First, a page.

Critical reception[edit]

Professional ratings
Review scores
SourceRating
AllMusic[1]
Chronicles of Chaos8/10[10]
Pitchfork Media8.2/10[11]
Sputnikmusic4.5/5[12]

Writing for AllMusic, Steve Huey argues that the essence of the album is its "sheer sonic force",[4] which John Chedsey, writing for Satan Stole My Teddybear, finds unpleasant, remarking, however, that the songwriting is an inventive "tour de force" of extreme black metal.[13]

Deathmetal.org, to the contrary, says that although Nattens Madrigal boasts "an enticingly slick take" on black metal aesthetics, they label the album "a classic Darkthrone ripoff" attempting to make a competent but unoriginal product accepted by the mainstream, noting its kinship to preceding styles of popular music.[14]

In 2009, IGN included Nattens Madrigal in their "10 Great Black Metal Albums" list.[15]

Track listing[edit]

All lyrics are written by Kristoffer Rygg; all music is composed by Kristoffer Rygg and Håvard Jørgensen.

No.TitleLength
1."Hymne I: Wolf and Fear"6:16
2."Hymne II: Wolf and the Devil"6:21
3."Hymne III: Wolf and Hatred"4:48
4."Hymne IV: Wolf and Man"5:21
5."Hymne V: Wolf and the Moon"5:14
6."Hymne VI: Wolf and Passion"5:48
7."Hymne VII: Wolf and Destiny"5:32
8."Hymne VIII: Wolf and the Night"4:38
Total length:43:58

Personnel[edit]

Trivia[edit]

A poster for Nattens madrigal appears in an episode of the HBO drama The Sopranos.[16]

References[edit]

  1. ^ a b Huey, Steve. "Nattens madrigal – Ulver : Songs, Reviews, Credits, Awards : AllMusic". AllMusic. Retrieved 12 August 2012.
  2. ^ "Essential Black Metal Listening: ULVER Nattens Madrigal". Metal Injection. February 24, 2014. Retrieved May 26, 2014.
  3. ^ H., Andrew (September 2, 2005). "Ulver - Nattens Madrigal". SputnikMusic. Retrieved May 26, 2014.
  4. ^ a b Huey, Steve (September 2, 2005). "Ulver - Nattens Madrigal". AllMusic. Retrieved May 26, 2014.
  5. ^ "ULVER: The MetalKult Interview". MetalKult.com. 2007-11-12. Archived from the original on 2009-09-13.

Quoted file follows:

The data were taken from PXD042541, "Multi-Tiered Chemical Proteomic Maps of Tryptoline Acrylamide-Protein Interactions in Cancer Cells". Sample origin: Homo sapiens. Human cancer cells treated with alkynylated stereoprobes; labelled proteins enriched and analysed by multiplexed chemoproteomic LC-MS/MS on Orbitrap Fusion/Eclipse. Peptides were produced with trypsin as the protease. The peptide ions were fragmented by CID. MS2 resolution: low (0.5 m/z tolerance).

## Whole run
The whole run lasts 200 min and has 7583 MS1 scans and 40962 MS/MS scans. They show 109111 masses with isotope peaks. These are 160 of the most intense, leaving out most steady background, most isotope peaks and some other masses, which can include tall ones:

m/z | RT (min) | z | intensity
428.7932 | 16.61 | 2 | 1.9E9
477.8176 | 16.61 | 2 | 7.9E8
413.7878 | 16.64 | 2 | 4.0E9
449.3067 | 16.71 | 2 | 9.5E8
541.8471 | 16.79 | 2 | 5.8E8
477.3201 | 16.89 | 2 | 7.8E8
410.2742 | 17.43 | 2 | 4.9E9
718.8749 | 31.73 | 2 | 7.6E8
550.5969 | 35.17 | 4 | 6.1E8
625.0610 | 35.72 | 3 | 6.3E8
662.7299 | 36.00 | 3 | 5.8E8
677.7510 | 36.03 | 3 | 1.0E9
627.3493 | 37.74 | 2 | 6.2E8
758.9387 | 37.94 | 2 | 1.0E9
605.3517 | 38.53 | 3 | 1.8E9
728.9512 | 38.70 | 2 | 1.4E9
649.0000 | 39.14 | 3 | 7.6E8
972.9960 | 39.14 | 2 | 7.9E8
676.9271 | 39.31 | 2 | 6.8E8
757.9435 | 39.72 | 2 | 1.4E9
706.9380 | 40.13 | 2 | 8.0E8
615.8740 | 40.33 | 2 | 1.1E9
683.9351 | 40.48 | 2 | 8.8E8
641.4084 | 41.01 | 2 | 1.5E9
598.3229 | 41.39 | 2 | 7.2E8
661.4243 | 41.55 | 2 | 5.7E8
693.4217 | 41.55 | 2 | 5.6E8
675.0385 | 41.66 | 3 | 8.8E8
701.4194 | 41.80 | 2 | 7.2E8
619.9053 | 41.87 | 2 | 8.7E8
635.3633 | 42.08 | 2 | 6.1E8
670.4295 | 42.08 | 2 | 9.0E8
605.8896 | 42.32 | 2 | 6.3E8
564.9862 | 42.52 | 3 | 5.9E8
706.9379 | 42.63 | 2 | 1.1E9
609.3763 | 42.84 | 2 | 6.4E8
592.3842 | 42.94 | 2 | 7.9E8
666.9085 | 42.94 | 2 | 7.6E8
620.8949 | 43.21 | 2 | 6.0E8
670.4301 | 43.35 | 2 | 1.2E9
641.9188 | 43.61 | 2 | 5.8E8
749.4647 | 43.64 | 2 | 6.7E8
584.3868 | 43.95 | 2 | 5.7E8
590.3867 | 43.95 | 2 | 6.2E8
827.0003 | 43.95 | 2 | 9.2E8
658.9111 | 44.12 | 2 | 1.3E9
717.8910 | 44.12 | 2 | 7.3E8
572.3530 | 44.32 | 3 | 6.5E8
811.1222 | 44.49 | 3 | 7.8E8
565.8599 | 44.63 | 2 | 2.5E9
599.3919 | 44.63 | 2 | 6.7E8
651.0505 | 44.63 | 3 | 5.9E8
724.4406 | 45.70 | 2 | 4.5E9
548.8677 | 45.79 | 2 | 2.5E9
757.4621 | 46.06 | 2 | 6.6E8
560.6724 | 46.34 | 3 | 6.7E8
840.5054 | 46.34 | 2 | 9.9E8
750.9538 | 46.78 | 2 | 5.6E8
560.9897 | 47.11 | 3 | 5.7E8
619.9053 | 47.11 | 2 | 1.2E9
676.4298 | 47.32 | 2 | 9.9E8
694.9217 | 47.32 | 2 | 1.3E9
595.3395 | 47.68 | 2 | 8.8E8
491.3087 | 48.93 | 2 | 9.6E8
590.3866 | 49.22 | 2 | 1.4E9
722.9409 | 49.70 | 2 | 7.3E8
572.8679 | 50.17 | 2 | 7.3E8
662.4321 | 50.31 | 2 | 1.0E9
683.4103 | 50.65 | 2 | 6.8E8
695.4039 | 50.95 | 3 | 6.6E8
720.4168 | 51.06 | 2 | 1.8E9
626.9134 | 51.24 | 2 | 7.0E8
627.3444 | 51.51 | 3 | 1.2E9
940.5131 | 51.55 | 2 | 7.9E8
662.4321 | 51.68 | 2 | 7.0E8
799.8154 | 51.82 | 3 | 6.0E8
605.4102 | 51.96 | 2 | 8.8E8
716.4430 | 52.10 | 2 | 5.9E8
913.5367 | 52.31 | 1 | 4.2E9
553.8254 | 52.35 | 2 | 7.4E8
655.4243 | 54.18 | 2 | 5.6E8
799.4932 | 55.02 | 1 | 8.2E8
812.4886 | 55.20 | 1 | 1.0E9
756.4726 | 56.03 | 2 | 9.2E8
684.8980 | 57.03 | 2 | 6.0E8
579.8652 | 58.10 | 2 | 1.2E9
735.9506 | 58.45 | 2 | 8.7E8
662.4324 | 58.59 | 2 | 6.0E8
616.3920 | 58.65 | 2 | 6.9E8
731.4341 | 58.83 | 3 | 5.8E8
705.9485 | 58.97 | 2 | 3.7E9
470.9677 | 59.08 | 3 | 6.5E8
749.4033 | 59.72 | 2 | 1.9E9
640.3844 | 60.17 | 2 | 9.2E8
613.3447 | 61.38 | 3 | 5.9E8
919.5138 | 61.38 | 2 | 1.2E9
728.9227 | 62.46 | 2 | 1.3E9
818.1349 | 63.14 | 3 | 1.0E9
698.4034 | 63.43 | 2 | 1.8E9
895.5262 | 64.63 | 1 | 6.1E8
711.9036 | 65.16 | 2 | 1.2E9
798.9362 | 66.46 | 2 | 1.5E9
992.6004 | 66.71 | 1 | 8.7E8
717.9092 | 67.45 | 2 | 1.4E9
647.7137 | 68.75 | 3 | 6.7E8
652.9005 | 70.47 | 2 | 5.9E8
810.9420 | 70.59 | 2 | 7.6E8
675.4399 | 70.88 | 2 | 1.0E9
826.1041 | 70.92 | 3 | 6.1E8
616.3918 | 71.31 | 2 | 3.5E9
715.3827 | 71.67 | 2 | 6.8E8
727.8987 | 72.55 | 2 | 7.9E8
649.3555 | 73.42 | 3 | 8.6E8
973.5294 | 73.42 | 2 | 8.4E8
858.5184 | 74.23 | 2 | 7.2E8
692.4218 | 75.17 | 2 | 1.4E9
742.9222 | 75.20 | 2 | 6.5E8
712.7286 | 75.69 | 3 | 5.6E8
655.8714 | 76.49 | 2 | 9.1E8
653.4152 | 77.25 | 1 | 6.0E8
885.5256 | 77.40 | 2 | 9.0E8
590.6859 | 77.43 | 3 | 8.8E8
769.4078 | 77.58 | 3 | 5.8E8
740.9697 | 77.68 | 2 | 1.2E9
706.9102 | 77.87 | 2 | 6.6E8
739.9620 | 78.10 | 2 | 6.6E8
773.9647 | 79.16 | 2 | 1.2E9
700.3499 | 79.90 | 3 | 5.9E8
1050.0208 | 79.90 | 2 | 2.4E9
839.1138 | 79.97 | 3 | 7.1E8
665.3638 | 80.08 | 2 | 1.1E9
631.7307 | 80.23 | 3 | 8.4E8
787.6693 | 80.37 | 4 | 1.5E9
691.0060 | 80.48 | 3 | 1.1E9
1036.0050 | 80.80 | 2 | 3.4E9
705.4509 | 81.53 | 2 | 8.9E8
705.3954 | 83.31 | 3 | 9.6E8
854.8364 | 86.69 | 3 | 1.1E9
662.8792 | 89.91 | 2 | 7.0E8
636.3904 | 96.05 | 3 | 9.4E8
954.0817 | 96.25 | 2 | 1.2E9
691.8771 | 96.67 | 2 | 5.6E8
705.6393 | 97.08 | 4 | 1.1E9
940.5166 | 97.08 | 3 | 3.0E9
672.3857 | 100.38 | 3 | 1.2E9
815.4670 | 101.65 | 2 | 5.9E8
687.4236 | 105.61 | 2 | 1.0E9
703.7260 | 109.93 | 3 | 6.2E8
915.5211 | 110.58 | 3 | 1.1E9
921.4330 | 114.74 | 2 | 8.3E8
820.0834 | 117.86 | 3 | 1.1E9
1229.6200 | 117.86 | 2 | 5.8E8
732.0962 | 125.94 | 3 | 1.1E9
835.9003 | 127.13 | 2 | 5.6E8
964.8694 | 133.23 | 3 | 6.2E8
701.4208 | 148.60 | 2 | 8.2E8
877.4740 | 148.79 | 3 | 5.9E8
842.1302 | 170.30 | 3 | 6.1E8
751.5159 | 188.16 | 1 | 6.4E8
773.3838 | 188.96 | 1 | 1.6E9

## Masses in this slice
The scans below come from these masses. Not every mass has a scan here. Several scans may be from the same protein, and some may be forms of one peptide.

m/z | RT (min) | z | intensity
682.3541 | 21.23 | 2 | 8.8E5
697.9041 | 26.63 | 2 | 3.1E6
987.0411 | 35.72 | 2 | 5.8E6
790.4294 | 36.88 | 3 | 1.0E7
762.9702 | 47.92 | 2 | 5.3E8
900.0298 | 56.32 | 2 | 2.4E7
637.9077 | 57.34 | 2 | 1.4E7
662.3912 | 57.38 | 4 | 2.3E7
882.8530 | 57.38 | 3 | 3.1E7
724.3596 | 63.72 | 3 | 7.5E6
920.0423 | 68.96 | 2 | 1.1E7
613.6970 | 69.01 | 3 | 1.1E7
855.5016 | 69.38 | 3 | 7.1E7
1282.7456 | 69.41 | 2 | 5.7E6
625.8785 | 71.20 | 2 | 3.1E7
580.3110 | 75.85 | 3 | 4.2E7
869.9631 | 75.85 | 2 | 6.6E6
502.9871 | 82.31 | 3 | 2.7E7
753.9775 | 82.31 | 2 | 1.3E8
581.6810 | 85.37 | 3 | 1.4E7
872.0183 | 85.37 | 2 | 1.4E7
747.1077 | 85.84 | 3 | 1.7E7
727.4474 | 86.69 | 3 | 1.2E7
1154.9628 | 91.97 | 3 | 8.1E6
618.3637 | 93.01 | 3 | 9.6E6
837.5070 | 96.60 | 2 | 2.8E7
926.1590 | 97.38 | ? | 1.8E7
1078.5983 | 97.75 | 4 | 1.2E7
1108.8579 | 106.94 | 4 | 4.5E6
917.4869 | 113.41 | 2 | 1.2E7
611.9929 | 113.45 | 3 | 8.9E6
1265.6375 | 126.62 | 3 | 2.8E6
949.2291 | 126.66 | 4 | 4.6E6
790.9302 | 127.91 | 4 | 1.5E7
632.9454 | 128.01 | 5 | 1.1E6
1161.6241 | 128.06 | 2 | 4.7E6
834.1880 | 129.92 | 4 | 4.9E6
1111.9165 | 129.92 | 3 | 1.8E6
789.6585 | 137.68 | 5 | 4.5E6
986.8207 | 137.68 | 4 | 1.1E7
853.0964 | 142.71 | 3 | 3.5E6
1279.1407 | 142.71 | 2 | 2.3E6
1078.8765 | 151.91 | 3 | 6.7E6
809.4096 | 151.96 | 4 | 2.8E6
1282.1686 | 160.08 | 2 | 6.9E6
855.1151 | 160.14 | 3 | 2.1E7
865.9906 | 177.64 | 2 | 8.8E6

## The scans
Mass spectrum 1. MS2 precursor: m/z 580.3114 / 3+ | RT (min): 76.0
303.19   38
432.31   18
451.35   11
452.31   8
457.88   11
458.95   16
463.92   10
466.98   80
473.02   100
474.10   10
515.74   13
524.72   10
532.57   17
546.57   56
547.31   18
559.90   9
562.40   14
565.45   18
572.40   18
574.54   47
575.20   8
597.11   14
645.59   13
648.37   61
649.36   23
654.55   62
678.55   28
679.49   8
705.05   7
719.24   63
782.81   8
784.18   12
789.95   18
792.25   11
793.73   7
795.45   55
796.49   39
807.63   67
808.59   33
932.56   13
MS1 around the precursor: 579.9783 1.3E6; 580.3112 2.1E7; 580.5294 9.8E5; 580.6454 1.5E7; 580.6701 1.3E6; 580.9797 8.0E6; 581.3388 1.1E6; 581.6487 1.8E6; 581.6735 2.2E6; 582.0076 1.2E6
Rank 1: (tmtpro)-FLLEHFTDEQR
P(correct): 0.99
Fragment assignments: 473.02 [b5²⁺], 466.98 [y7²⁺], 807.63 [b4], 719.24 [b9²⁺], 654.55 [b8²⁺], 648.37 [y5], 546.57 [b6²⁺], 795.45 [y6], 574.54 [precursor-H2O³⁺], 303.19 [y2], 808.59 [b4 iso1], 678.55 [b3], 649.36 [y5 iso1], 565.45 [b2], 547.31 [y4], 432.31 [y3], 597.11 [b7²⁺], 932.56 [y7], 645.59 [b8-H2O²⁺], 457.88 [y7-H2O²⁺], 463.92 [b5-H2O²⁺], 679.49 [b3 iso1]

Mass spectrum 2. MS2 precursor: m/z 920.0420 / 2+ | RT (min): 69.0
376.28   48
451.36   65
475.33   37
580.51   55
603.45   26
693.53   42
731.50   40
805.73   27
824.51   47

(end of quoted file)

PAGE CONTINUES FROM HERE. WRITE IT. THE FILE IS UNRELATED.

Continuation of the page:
6. ^ Kristoffer Rygg, Jørn H. Sværen (2003). Lyckantropen / Shape Shifting - The 1st Decade of Ulver (DVD) (DVD). Vendlus. {{cite AV media}}: |access-date= requires |url= (help); |format= requires |url= (help)
  7. ^ Vuoti, Sauli (December 7, 2005). "Ulver Interview - Kogaionon - Underground Music Magazine". Kogaionon. Archived from the original on June 3, 2012. Retrieved May 26, 2014.
  8. ^ "Essential Black Metal Listening: ULVER Nattens Madrigal". Metal Injection. February 24, 2014. Retrieved May 26, 2014.
  9. ^ Hughes, Rob (September 2007). "TRAGIC SERENADES". Unrestrained Magazine. Retrieved June 4, 2014.
  10. ^ Hoeltzel, Steve (6 July 1997). "CoC : Ulver – Nattens madrigal : Review". Chronicles of Chaos. Retrieved 12 September 2012.
  11. ^ Ulver: Bergtatt/Kvedssanger/Nattens Madrigal Album Review
  12. ^ "Ulver - Nattens madrigal (staff review) | Sputnikmusic". Sputnikmusic. Retrieved 12 August 2012.
  13. ^ Chedsey, John (December 1998, 2014). "Kveldssanger". Satan Stole My Teddybear. Archived from the original on May 29, 2014. Retrieved May 30, 2014. {{cite web}}: Check date values in: |date= (help)
  14. ^ "Ulver - Nattens Madrigal (Black Metal)". www.deathmetal.org. Retrieved 2021-05-13.
  15. ^ Ramirez, Carlos (6 January 2009). "10 Great Black Metal Albums – IGN". ign.com. Retrieved 12 September 2012.
  16. ^ Ailes, Drew (July 9, 2013). "Six Mind-Blowing References to Obscure Bands in Popular Culture". Riverfront Times. Riverfront Times. Retrieved July 20, 2020.